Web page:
PEOPLE with HIV are regularly bullied at work because of their health status while many are afraid to disclose their condition because of a fear of stigma and discrimination, according to campaigners.
One person is now being diagnosed with HIV every day in Ireland, with over 4,600 people now living with HIV and AIDS.
The most recent Irish figures indicated that the first half of 2007 yielded 204 new diagnoses — 21 more than the same period in 2006 and 50 more than the second half of 2006.
An Irish Government delegation is this week attending a UN global review of HIV and AIDS and yesterday renewed its Stamp Out Stigma campaign, to combat discrimination against patients.
The HIV positive representative on the Irish delegation, James O’Connor, said that stigma is a “painful reality” for those with the virus.
“Many of us living with HIV are fearful of disclosing that we are HIV positive due to the lack of awareness of how HIV is, and most importantly, how HIV is not transmitted.”
He said that his own experience of stigma and discrimination “almost caused me to end my life through suicide”.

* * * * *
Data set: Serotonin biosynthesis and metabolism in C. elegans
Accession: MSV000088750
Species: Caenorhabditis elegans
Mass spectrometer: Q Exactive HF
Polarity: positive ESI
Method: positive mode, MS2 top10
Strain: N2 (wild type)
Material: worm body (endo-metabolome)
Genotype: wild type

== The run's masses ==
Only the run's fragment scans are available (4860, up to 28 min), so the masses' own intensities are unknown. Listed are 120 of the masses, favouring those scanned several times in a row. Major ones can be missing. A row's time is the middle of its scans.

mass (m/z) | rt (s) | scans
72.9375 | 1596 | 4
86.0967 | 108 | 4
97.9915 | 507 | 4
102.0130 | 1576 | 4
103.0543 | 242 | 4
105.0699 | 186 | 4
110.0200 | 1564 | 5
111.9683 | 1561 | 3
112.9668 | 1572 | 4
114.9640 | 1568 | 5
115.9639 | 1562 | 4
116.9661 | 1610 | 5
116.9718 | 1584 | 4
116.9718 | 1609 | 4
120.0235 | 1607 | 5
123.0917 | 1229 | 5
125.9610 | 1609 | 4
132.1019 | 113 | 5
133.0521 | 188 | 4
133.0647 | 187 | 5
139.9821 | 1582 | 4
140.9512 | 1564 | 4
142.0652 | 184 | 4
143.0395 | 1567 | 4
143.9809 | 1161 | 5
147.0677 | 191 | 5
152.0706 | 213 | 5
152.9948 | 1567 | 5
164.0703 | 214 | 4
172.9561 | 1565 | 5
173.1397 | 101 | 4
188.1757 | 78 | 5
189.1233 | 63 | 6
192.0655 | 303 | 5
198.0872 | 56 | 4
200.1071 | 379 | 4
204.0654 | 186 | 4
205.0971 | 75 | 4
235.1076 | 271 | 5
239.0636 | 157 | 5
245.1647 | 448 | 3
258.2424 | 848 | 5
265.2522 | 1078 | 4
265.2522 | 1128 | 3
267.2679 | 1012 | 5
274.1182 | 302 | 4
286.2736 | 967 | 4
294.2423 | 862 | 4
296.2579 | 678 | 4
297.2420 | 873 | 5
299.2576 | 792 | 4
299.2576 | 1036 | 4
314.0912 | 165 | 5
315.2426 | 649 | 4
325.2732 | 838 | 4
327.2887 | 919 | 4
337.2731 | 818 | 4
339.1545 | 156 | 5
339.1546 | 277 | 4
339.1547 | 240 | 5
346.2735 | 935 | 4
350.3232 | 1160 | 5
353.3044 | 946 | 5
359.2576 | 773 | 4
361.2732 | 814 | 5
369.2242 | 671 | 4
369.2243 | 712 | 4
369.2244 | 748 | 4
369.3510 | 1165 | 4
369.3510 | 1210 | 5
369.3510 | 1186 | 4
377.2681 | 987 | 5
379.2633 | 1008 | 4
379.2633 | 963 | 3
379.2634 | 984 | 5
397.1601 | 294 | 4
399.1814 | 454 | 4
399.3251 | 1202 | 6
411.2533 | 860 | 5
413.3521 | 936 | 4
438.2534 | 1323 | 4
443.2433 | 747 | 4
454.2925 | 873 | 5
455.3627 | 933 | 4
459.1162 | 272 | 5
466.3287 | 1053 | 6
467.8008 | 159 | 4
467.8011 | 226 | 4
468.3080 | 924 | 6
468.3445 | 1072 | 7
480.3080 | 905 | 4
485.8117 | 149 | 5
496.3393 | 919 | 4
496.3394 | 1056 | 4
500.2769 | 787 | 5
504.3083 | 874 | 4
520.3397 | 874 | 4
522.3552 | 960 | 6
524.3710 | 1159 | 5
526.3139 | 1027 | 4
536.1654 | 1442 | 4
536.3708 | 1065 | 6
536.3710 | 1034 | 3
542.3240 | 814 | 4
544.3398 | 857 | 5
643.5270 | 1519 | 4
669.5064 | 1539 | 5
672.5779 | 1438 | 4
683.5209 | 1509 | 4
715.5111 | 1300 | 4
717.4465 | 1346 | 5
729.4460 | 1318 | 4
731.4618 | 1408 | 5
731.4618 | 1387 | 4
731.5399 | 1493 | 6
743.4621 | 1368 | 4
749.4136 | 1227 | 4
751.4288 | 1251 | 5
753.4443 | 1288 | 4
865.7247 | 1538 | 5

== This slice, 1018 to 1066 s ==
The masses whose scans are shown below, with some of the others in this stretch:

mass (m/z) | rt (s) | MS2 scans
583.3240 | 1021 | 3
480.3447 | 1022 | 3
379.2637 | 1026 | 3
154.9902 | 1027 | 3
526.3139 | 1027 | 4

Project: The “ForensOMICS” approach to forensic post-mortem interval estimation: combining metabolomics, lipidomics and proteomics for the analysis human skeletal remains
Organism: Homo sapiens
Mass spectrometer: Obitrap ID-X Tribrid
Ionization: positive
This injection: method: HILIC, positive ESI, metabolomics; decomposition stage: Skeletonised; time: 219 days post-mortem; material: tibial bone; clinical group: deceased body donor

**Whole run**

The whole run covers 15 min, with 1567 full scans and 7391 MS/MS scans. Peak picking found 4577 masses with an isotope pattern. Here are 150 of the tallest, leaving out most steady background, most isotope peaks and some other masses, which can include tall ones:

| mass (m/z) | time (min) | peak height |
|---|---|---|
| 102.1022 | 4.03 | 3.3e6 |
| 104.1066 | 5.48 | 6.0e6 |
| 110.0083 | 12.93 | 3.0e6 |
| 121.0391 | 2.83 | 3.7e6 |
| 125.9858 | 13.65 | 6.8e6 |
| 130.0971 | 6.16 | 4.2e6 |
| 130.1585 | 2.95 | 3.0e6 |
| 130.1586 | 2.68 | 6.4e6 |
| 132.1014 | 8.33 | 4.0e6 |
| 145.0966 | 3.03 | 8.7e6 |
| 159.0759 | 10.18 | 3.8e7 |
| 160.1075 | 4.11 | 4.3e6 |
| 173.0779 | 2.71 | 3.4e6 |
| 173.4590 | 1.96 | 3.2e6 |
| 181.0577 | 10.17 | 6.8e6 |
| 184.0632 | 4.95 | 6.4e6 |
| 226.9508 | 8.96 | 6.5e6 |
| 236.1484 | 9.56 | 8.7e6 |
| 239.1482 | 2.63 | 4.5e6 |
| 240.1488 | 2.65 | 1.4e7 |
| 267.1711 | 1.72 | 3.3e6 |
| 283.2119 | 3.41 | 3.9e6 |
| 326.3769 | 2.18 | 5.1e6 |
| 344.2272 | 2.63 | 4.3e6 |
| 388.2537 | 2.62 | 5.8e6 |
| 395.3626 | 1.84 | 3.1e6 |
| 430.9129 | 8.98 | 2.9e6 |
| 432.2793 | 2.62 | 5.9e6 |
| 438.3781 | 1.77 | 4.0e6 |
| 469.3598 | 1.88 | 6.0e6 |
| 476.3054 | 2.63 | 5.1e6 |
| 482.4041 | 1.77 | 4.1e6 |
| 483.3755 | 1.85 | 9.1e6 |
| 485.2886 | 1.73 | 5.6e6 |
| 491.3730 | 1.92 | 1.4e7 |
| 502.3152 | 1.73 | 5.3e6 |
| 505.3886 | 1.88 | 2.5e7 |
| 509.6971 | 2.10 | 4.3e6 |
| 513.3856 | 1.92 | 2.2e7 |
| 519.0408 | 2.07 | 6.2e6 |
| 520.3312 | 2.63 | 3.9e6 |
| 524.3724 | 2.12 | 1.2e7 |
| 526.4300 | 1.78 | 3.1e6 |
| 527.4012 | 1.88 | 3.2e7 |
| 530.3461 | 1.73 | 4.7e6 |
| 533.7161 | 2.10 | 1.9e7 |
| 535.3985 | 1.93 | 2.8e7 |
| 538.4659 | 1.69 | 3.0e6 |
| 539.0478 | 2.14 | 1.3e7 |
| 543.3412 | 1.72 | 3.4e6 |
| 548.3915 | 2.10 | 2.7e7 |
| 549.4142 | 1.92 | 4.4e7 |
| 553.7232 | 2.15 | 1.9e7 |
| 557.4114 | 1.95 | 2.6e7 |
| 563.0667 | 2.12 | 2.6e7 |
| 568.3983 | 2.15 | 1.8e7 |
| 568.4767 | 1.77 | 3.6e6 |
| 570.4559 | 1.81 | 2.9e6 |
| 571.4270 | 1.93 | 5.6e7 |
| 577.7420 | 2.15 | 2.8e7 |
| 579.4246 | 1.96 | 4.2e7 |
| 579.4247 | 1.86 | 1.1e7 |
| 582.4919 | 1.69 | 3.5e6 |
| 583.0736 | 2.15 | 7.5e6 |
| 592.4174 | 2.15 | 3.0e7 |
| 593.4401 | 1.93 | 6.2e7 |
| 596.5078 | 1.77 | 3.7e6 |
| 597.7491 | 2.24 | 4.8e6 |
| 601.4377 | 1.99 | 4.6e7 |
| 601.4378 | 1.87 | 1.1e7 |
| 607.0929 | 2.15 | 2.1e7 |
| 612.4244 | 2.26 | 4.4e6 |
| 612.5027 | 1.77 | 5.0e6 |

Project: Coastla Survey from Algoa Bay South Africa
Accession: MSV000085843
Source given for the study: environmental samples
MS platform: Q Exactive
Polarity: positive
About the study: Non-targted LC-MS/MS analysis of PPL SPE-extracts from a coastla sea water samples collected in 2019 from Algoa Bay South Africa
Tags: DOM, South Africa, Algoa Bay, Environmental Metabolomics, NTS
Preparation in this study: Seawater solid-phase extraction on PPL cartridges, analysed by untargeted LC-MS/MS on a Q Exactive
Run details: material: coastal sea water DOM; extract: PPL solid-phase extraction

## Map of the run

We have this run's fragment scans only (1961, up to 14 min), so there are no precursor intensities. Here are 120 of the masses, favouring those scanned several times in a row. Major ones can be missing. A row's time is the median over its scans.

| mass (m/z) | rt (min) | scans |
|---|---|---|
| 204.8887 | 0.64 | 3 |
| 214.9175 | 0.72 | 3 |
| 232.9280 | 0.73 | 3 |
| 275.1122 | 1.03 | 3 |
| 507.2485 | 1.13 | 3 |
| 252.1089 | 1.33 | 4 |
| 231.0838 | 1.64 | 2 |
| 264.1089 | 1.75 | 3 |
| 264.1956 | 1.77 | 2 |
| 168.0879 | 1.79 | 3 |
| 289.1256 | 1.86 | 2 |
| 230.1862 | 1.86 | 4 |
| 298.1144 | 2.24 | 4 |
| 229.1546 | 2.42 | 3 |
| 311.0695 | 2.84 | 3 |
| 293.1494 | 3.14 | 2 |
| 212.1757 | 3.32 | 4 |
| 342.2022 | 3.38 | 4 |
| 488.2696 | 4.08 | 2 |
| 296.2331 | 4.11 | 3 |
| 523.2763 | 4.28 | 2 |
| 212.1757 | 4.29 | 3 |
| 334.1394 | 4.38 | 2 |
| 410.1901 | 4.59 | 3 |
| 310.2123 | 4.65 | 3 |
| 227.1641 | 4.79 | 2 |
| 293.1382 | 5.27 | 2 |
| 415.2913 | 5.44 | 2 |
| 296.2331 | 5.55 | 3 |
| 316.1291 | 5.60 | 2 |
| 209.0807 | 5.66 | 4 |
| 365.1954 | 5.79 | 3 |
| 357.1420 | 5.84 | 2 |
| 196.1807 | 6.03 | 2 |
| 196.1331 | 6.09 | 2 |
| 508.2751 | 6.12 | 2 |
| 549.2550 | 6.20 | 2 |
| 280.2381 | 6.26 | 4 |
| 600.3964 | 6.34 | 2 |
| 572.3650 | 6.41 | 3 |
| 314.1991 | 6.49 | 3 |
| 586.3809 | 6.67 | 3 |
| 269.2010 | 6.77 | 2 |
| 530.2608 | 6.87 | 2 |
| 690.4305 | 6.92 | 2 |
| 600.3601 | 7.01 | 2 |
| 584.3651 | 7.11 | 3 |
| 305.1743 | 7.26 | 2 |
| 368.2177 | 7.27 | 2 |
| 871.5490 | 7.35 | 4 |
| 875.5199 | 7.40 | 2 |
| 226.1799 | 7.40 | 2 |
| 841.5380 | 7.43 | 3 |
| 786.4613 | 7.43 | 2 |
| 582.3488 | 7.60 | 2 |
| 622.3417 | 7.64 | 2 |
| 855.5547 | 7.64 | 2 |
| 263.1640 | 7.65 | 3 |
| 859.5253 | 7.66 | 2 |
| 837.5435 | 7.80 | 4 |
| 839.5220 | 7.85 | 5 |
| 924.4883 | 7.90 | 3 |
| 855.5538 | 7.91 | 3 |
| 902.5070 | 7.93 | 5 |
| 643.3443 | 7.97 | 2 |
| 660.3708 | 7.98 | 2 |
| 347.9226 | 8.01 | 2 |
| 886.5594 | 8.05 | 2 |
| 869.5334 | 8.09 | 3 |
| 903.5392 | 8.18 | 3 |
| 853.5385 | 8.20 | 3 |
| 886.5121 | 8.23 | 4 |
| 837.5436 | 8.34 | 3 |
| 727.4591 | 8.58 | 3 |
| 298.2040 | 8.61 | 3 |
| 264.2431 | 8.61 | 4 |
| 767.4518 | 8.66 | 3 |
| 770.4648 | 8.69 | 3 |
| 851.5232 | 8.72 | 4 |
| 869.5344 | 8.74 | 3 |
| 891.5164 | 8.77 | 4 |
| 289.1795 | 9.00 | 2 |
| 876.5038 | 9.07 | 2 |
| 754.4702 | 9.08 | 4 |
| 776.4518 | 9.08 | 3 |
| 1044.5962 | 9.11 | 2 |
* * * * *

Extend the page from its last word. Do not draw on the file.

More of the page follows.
Now working with Dublin-based charity Open Heart House to support people living with HIV, Mr O’Connor said he hears “extraordinary accounts” of how HIV positive people are being treated.
“People report being bullied by their work colleagues when they hear that the person is HIV positive. A fellow member of Open Heart House has recently been asked to leave their accommodation because of their HIV positive health status.”
Mr O’Connor said the social side of living with HIV in Ireland didn’t start to improve until the Government committed to addressing HIV-related stigma and discrimination by launching the national Stamp Out Stigma campaign in 2006.
“The UN delegation marks a genuine commitment by government towards developing the involvement of people living with HIV and AIDS in both the national and international response to addressing HIV and AIDS.”
A total of 402 people are now known to have died in Ireland as a result of AIDS, while 25 million worldwide have died.
Ireland’s record has been good by international standards, according to Mr O’Connor, as a result of the implementation of two separate strategies covering prevention, care, treatment and support programmes for those most affected by HIV.
According to UNAIDS 33.3 million people are living with HIV and AIDS today around the world.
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